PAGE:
Travel and science fiction

Can robots replace cabin crews?

travel journal sea wave

By Sofia Scott

Artificial intelligence is everywhere. In the customer service chats of any online store, in chess games, on Netflix or Spotify, and even in the medical diagnosis of various pathologies.

But can artificial intelligence, and robots, replace flight crews? Will our trips be 100% assisted by machines and no more by the friendly hostesses who help us in the air?

It is a complicated question, but first … 

Robot JET Japan Airlines
JET, the airport assistant from Japan Airlines

What is “artificial intelligence”?

Artificial intelligence is a branch of computing focused on creating machines intelligent enough to perform tasks at the same level – or better – than humans. The initial framework for this field emerged in 1950, when mathematician Alan Turing asked “Can machines think?” in his article “Computer machinery and intelligence”. 

Although movies and popular culture portray artificial intelligence almost always surpassing human intelligence to the point where it becomes a threat to our existence (Stanley Kubrick’s movie “2001” is a classic example), in real life artificial intelligence does not pose any danger (at least, not until now).

The great achievement of artificial intelligence is to be able to do calculations infinitely faster than the human brain (just like a calculator), but to recognize texts, images and sounds, and relate them to real life, it has to be very well trained – by humans, of course.

Artificial intelligence includes two “layers” of intelligence: machine learning and deep learning. The first is the most superficial and is the basis of most AI applications. Deep learning, on the other hand, means that AI is much more autonomous and capable of learning “on its own”. This is the type of artificial intelligence used in complex applications, such as health diagnostics, for example.

But our subject here is travel …

Where is artificial intelligence used in the travel industry today?

First, on online customer service. If you speak on Facebook Messenger with an airline or through the chat on their website, it is very likely that the first line of the service is made by a “bot”, an application to answer a certain repertoire of customer questions. If the bot is of quality, the client may even have the feeling that he is talking to a human, but most of the time, we already notice that it is a machine answering questions from a list prepared in advance (sometimes the bot’s programming is quite poor…)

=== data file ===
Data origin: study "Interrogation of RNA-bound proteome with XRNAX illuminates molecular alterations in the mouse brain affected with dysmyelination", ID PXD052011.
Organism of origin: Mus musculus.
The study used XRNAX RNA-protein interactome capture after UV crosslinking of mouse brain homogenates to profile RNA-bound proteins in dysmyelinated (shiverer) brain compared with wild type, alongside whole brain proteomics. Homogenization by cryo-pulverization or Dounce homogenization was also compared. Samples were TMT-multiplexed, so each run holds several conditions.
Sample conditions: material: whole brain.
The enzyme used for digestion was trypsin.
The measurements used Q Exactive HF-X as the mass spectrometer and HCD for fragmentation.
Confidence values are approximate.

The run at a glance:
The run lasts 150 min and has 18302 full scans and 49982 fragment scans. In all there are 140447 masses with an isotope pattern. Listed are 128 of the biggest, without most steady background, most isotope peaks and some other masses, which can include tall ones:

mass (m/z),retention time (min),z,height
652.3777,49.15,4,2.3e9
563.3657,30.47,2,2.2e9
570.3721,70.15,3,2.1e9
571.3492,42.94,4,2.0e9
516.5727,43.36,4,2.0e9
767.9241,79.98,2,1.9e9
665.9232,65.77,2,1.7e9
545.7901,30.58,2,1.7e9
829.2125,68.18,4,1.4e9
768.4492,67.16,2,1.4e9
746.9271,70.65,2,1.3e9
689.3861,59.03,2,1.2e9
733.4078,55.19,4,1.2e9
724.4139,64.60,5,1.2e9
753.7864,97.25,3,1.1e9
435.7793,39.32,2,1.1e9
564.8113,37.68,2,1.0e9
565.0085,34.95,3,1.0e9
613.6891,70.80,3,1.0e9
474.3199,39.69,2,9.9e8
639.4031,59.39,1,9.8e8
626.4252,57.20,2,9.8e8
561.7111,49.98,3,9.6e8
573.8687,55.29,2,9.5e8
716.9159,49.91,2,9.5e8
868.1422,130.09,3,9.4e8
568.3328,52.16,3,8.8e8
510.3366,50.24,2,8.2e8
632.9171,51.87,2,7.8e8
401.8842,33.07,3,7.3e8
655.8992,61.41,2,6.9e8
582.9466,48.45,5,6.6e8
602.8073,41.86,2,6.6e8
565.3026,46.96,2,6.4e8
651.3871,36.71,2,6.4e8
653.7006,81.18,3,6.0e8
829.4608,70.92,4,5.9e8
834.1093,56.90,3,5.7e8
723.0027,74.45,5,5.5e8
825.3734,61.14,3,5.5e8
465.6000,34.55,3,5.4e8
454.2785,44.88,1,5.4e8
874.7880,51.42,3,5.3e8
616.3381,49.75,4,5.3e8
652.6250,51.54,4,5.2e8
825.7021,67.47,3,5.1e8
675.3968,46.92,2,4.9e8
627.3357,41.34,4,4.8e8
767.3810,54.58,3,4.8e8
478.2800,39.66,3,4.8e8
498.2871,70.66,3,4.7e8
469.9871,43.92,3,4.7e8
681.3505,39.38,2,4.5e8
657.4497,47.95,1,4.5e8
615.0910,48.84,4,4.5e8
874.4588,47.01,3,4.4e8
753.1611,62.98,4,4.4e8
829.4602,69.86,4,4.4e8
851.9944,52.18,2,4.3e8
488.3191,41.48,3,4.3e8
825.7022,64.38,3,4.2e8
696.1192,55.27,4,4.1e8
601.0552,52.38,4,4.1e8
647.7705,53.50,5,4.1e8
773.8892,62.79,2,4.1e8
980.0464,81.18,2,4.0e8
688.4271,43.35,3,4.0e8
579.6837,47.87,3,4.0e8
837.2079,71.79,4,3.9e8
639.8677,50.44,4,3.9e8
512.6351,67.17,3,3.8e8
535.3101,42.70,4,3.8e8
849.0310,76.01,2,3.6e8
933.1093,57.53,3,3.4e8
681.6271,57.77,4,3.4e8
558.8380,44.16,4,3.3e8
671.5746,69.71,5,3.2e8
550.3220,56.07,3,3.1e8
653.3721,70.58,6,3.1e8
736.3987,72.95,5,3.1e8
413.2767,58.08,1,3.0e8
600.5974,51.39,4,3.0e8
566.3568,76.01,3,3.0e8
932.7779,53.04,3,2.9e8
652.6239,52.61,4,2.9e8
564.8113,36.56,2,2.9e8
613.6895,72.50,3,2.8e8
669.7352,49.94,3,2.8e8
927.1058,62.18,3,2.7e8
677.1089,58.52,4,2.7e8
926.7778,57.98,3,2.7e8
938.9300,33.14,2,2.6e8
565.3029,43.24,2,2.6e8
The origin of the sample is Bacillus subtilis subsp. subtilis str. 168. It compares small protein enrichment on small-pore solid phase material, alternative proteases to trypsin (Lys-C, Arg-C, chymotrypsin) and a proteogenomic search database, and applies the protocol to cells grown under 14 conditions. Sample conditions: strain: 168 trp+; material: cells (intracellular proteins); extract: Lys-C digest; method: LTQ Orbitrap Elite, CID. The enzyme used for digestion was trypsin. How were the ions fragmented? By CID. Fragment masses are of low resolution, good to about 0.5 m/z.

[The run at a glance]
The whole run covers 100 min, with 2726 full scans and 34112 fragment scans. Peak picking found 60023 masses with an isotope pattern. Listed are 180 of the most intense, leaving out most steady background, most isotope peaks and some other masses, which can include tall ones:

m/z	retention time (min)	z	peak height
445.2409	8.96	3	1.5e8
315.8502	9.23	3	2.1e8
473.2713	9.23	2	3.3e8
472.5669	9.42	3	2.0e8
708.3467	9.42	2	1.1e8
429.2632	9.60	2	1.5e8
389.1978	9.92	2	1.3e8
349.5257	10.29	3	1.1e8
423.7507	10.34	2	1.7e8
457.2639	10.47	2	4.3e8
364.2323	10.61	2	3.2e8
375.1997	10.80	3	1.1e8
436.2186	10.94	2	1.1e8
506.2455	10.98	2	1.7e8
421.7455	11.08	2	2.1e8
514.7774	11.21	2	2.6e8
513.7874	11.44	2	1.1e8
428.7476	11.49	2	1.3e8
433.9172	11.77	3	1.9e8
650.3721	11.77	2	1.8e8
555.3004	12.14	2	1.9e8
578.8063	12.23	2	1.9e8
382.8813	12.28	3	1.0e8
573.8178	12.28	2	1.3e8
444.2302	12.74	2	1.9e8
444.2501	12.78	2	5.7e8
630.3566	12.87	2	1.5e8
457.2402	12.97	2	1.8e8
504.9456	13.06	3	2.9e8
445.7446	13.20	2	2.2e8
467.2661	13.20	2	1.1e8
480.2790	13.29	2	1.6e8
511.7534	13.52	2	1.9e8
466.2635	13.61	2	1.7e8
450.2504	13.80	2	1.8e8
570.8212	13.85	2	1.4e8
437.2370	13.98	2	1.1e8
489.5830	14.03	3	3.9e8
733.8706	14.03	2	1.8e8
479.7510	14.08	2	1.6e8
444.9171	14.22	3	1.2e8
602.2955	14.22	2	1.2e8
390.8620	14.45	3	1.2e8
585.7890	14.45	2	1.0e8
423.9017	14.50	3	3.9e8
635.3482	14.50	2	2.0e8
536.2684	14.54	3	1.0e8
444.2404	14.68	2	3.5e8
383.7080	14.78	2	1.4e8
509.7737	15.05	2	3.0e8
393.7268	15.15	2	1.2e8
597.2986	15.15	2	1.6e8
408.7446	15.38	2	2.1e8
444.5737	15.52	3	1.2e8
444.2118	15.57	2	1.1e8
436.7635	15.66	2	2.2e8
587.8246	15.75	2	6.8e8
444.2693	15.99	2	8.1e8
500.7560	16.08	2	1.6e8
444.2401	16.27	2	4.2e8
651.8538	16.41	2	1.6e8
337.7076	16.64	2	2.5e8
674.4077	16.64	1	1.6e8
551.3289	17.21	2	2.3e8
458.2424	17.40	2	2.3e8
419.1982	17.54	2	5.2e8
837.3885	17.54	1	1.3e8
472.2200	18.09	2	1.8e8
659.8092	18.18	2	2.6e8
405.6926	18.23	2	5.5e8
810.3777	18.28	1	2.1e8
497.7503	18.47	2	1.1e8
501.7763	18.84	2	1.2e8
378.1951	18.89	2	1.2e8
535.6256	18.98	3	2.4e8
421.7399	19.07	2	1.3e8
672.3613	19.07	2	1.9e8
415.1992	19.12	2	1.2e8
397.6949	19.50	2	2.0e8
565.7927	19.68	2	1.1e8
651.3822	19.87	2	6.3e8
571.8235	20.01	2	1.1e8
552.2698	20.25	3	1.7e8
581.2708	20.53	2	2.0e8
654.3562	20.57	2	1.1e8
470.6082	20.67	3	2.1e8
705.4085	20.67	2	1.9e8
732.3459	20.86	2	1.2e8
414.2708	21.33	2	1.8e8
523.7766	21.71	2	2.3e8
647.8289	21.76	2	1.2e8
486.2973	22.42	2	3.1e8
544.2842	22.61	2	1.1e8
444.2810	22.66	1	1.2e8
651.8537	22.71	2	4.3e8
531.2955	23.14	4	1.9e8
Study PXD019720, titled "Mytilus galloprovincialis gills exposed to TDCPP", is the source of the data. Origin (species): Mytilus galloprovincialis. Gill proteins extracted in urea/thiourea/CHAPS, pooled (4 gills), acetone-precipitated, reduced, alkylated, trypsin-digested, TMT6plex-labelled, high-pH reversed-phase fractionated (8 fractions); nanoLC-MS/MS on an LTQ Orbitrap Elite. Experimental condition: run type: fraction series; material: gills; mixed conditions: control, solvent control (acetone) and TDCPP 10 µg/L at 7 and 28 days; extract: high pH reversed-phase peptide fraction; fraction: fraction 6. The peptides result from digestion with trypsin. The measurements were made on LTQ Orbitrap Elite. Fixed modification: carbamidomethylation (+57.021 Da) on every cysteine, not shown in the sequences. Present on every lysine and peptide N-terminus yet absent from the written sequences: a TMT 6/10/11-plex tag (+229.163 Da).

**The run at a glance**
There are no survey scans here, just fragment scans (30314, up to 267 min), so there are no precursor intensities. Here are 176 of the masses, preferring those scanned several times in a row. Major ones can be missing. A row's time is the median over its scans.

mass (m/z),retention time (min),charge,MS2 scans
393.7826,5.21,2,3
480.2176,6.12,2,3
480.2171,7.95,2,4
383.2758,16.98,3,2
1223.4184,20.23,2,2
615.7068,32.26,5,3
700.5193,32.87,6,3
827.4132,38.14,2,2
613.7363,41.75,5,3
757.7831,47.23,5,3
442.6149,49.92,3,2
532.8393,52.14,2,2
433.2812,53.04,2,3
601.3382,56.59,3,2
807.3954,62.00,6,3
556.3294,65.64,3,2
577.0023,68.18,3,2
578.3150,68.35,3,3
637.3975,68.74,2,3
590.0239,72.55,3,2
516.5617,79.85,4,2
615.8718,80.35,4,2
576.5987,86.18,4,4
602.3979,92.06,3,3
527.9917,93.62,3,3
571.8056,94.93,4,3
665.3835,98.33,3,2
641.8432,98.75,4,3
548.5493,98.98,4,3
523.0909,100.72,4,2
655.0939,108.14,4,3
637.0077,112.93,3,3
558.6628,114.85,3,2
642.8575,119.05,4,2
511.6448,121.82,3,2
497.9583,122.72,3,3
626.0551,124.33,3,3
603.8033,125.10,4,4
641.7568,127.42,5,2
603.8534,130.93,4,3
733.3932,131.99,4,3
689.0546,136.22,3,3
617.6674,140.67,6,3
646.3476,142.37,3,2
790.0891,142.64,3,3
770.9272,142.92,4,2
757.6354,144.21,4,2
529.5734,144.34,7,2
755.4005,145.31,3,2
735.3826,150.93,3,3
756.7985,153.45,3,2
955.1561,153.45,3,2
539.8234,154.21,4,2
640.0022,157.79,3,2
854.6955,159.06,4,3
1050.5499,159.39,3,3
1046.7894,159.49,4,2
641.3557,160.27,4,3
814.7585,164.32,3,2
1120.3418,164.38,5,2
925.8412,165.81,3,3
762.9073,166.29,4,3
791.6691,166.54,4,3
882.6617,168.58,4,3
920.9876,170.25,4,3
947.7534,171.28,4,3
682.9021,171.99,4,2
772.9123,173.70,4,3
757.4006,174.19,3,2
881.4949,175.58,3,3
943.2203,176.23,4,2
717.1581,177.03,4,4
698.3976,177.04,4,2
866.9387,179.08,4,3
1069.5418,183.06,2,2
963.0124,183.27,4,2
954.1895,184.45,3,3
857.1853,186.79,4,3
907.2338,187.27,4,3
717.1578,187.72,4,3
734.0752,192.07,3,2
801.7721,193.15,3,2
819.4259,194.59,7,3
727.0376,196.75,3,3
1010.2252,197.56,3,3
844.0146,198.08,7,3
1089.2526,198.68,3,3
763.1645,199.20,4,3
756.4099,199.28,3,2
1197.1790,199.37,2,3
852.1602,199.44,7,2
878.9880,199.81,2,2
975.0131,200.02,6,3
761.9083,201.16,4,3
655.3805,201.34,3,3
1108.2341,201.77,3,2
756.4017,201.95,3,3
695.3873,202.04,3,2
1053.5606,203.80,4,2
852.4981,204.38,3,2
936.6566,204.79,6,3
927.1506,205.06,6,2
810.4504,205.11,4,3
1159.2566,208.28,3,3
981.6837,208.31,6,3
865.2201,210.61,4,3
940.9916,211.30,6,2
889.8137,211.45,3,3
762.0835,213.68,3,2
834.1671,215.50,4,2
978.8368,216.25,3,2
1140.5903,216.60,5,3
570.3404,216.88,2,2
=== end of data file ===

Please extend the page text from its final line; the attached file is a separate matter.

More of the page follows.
In the field of AI in the travel industry, we cannot forget about robots, which usually attract a lot of attention.

Five years ago, the Hilton hotels introduced Connie, a concierge-robot created from Watson, the artificial intelligence developed by IBM. Connie gave basic information to clients, which meant a more agile and efficient reception service at the hotel.

But no country is more akin to robots than Japan, and of course there are no shortage of examples of robots managing hotels and certain tasks also in airports, all based on artificial intelligence.

From the hotel with robot-dinosaurs at check-in to JET, Japan Airlines’ assistant to help pandemic passengers at Haneda Airport, in Japan there is everything – even criticism of the overuse of AI.

Could a flight crew be replaced by robots and artificial intelligence?

Well, it is precisely from Japan that a word of moderation comes about this overwhelming technology. Japanese neuroscientist Ken Mogi, who in addition to being a writer and celebrity in this field, is also a researcher at the Sony Computer Science Laboratories and a professor at the Tokyo Institute of Technology, is committed to moderation.

Yes, artificial intelligence can perfectly take care of repetitive and data-related tasks on a flight, the scientist opines in a recent interview. However, only the human crew can interpret the emotions of the passengers and their consequent needs. This is so because robots and AIs need to learn from various interactions (training) – and not just from a single experience. Humans, however, are capable of interacting, understanding, and learning in a single moment. One experience is enough for us to draw lessons for a lifetime. Robots, no.

“Humans and robots can work together to meet the demands and needs of each passenger and thus enrich the experience during the flight,” he explains. The goal, in the end, is to serve the passenger with “omotenashi,” the Japanese word for “warm hospitality.”

And you? Do you think robots will replace the human crew on flights? Or is this too much of science fiction?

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*** About the author: Sofia Scott is an expert in technology, business and travel. ***